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The Golden Road Lucy Maud Montgomery

Peg Bowen Comes To Church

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Those poor girls were in an agony. Everybody in the church was looking at our pew and smiling. We all felt that we were terribly disgraced; but we could do nothing. Peg was enjoying herself hugely, beyond all doubt. From where she sat she could see the whole church, including pulpit and gallery, and her black eyes darted over it with restless glances.

"Bless me, there's Sam Kinnaird," she exclaimed, still aloud. "He's the man that dunned Jacob Marr for four cents on the church steps one Sunday. I heard him. 'I think, Jacob, you owe me four cents on that cow you bought last fall. Rec'llect you couldn't make the change?' Well, you know, 'twould a-made a cat laugh. The Kinnairds were all mighty close, I can tell you. That's how they got rich."

What Sam Kinnaird felt or thought during this speech, which everyone in the church must have heard, I know not. Gossip had it that he changed colour. We wretched occupants of the King pew were concerned only with our own outraged feelings.

"And there's Melita Ross," went on Peg. "She's got the same bonnet on she had last time I was in Carlisle church six years ago. Some folks has the knack of making things last. But look at the style Mrs. Elmer Brewer wears, will yez? Yez wouldn't think her mother died in the poor-house, would yez, now?"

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Poor Mrs. Brewer! From the tip of her smart kid shoes to the dainty cluster of ostrich tips in her bonnet--she was most immaculately and handsomely arrayed; but I venture to think she could have taken small pleasure in her fashionable attire that evening. Some of the unregenerate, including Dan, were shaking with suppressed laughter, but most of the people looked as if they were afraid to smile, lest their turn should come next.

"There's old Stephen Grant coming in," exclaimed Peg viciously, shaking her floury fist at him, "and looking as if butter wouldn't melt in his mouth. He may be an elder, but he's a scoundrel just the same. He set fire to his house to get the insurance and then blamed ME for doing it. But I got even with him for it. Oh, yes! He knows that, and so do I! He, he!"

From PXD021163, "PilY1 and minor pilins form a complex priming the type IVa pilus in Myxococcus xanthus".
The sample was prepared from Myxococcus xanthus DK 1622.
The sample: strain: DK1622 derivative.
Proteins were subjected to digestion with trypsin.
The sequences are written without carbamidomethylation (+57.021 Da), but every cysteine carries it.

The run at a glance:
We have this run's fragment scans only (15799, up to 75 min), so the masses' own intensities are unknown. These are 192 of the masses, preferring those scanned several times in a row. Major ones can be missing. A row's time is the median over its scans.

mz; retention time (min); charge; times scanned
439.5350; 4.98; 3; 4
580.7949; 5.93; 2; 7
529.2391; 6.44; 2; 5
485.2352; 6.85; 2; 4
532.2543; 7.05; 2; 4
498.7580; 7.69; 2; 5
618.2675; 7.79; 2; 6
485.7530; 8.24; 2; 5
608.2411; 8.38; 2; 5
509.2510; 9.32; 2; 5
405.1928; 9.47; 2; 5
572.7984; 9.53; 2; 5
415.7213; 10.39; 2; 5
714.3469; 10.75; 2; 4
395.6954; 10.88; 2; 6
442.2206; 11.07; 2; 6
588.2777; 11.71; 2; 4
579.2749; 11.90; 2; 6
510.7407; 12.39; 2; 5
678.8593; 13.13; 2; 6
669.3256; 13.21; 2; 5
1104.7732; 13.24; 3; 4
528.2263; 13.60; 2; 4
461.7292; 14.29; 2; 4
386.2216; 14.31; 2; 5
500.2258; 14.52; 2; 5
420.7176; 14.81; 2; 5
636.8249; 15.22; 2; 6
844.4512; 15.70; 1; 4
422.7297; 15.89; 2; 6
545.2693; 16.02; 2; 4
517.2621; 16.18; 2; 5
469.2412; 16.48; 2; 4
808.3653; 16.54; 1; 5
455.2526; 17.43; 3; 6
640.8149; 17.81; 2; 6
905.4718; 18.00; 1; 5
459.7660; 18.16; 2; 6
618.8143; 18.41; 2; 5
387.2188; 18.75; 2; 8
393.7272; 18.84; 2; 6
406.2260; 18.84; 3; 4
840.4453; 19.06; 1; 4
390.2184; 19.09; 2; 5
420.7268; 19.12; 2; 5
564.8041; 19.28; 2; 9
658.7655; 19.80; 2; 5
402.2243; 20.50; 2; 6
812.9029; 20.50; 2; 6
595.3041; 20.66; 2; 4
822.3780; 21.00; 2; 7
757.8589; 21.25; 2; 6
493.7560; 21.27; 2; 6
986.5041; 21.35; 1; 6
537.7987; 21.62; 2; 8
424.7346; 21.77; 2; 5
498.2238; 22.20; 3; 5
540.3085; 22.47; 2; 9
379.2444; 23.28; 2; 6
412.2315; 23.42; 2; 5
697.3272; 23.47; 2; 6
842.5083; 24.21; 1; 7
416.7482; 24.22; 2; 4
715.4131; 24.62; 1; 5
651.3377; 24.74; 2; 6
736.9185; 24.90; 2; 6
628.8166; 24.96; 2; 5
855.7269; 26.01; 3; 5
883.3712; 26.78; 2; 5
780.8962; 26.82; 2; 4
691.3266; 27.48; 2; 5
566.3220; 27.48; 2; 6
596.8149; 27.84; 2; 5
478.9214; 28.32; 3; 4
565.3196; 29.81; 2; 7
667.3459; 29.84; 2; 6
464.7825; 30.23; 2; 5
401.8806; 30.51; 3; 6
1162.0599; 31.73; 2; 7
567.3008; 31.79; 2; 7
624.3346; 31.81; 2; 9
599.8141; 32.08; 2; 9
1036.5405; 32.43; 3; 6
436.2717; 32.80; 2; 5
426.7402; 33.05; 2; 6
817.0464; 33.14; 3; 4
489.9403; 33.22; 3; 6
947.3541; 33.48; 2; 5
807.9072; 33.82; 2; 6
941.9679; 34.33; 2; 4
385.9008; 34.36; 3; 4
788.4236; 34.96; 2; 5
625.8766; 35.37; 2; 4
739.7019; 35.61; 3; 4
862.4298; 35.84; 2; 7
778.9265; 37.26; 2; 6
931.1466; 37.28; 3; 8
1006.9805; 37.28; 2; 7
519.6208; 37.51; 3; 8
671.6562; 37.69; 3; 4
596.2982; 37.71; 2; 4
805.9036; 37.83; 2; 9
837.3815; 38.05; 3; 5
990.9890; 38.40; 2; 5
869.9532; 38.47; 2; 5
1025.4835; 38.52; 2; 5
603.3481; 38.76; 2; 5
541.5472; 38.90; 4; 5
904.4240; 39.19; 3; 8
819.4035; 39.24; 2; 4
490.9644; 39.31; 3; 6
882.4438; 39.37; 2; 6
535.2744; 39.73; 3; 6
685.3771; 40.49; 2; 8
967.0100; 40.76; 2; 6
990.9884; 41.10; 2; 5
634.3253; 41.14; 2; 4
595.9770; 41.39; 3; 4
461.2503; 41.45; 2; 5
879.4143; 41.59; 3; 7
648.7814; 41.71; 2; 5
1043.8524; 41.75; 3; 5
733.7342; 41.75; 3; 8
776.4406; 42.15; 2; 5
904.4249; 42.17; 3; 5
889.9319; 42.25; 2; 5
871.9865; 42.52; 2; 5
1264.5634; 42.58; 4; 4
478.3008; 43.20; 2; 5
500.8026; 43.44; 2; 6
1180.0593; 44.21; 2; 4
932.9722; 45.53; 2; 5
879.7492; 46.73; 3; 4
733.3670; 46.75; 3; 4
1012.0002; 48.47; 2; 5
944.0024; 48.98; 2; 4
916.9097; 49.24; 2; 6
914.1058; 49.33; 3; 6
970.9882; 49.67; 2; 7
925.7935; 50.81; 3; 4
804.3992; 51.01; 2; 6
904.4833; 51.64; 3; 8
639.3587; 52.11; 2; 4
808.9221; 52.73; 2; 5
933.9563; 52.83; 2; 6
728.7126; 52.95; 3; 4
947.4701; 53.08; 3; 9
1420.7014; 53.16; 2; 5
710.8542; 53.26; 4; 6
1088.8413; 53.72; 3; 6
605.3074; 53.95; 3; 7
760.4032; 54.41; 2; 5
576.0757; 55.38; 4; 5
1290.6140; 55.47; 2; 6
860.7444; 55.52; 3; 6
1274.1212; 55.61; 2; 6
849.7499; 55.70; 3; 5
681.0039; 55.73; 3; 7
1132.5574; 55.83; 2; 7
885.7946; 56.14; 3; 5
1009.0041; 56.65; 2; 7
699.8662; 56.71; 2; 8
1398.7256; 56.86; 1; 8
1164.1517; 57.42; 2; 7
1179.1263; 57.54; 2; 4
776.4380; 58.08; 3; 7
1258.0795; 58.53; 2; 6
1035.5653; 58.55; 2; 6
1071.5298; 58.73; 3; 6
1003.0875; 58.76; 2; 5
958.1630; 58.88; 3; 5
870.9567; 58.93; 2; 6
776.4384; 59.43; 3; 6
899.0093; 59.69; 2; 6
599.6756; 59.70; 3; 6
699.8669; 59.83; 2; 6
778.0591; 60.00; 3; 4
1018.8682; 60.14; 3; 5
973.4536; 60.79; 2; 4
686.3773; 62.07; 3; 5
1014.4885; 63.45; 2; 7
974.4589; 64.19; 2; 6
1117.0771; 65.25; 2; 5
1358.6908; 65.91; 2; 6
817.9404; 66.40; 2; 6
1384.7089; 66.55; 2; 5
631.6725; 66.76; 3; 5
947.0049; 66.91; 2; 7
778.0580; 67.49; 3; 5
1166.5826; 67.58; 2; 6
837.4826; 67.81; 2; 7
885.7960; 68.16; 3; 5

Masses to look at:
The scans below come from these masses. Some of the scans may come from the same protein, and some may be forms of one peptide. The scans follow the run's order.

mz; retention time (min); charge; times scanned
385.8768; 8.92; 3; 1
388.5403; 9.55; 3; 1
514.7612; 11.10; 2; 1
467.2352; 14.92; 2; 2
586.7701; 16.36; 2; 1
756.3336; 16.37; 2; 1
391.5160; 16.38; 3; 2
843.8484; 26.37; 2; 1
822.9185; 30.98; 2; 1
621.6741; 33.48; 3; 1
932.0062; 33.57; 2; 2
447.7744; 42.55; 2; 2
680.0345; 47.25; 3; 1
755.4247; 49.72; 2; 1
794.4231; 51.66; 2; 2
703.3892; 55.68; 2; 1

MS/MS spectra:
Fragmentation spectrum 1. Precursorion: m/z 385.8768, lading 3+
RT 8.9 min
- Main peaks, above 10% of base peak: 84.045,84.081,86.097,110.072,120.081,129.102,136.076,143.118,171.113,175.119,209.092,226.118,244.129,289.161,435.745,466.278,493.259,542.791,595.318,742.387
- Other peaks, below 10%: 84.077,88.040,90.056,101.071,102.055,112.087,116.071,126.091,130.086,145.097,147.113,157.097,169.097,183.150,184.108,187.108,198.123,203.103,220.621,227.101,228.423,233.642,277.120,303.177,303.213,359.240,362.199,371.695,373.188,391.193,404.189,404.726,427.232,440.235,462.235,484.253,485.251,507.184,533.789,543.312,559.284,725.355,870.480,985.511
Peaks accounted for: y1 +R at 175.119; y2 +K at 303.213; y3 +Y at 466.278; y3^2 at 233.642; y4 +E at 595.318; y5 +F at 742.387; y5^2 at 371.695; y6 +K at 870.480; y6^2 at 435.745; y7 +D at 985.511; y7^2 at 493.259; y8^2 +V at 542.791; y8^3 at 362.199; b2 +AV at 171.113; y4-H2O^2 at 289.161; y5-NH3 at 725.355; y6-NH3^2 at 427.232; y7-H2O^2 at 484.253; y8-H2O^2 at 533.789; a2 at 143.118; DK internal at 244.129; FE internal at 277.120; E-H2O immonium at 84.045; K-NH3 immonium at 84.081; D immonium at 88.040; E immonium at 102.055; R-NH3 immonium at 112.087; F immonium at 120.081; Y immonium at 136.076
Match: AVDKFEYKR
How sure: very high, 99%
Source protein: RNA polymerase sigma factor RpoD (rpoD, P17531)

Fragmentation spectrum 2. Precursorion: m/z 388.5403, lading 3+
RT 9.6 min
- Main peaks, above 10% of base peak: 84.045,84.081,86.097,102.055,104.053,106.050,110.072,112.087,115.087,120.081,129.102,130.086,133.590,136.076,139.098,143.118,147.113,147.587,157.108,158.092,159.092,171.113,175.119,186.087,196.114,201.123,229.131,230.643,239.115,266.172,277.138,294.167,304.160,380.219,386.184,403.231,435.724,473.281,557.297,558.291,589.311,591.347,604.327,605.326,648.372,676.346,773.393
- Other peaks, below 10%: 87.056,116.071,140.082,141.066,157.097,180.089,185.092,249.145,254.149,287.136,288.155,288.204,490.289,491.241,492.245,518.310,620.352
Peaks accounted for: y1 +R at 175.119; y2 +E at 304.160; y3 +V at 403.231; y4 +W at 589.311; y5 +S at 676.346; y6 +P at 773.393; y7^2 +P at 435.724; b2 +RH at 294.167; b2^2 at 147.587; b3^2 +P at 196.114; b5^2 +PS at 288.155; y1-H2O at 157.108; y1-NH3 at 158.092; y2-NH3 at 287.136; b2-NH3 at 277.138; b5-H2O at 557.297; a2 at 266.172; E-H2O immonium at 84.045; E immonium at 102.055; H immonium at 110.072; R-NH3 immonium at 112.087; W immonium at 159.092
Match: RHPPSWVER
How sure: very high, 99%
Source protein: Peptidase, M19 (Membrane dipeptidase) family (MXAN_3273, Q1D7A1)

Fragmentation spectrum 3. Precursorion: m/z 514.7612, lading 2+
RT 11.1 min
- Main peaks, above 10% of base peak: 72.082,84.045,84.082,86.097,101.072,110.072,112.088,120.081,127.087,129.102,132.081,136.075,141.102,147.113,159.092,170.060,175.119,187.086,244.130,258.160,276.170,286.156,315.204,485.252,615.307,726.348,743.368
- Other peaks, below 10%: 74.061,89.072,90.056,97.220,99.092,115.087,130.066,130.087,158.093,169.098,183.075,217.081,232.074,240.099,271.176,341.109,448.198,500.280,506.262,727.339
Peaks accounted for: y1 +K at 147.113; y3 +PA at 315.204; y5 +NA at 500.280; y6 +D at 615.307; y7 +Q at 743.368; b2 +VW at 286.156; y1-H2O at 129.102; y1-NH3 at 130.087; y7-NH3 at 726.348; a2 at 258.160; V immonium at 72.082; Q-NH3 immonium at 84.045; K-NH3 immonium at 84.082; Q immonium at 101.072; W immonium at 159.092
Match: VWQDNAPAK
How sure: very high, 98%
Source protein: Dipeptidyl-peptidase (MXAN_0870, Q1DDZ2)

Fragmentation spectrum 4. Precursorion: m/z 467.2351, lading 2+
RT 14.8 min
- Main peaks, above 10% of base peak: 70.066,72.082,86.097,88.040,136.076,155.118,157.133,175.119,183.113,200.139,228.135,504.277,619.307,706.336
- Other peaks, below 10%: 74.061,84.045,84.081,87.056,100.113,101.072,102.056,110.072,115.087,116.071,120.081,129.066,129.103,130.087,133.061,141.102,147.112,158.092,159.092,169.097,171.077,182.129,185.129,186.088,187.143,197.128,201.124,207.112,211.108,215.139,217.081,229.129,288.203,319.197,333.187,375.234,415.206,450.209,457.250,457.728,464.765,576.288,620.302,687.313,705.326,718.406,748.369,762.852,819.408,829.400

Peg chuckled quite fiendishly and Stephen Grant tried to look as if nothing had been said.

"Oh, will the minister never come?" moaned Felicity in my ear. "Surely she'll have to stop then."

But the minister did not come and Peg had no intention of stopping.

"There's Maria Dean." she resumed. "I haven't seen Maria for years. I never call there for she never seems to have anything to eat in the house. She was a Clayton and the Claytons never could cook. Maria sorter looks as if she'd shrunk in the wash, now, don't she? And there's Douglas Nicholson. His brother put rat poison in the family pancakes. Nice little trick that, wasn't it? They say it was by mistake. I hope it WAS a mistake. His wife is all rigged out in silk. Yez wouldn't think to look at her she was married in cotton--and mighty thankful to get married in anything, it's my opinion. There's Timothy Patterson. He's the meanest man alive--meaner'n Sam Kinnaird even. Timothy pays his children five cents apiece to go without their suppers, and then steals the cents out of their pockets after they've gone to bed. It's a fact. And when his old father died he wouldn't let his wife put his best shirt on him. He said his second best was plenty good to be buried in. That's another fact."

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The Golden Road
Lucy Maud Montgomery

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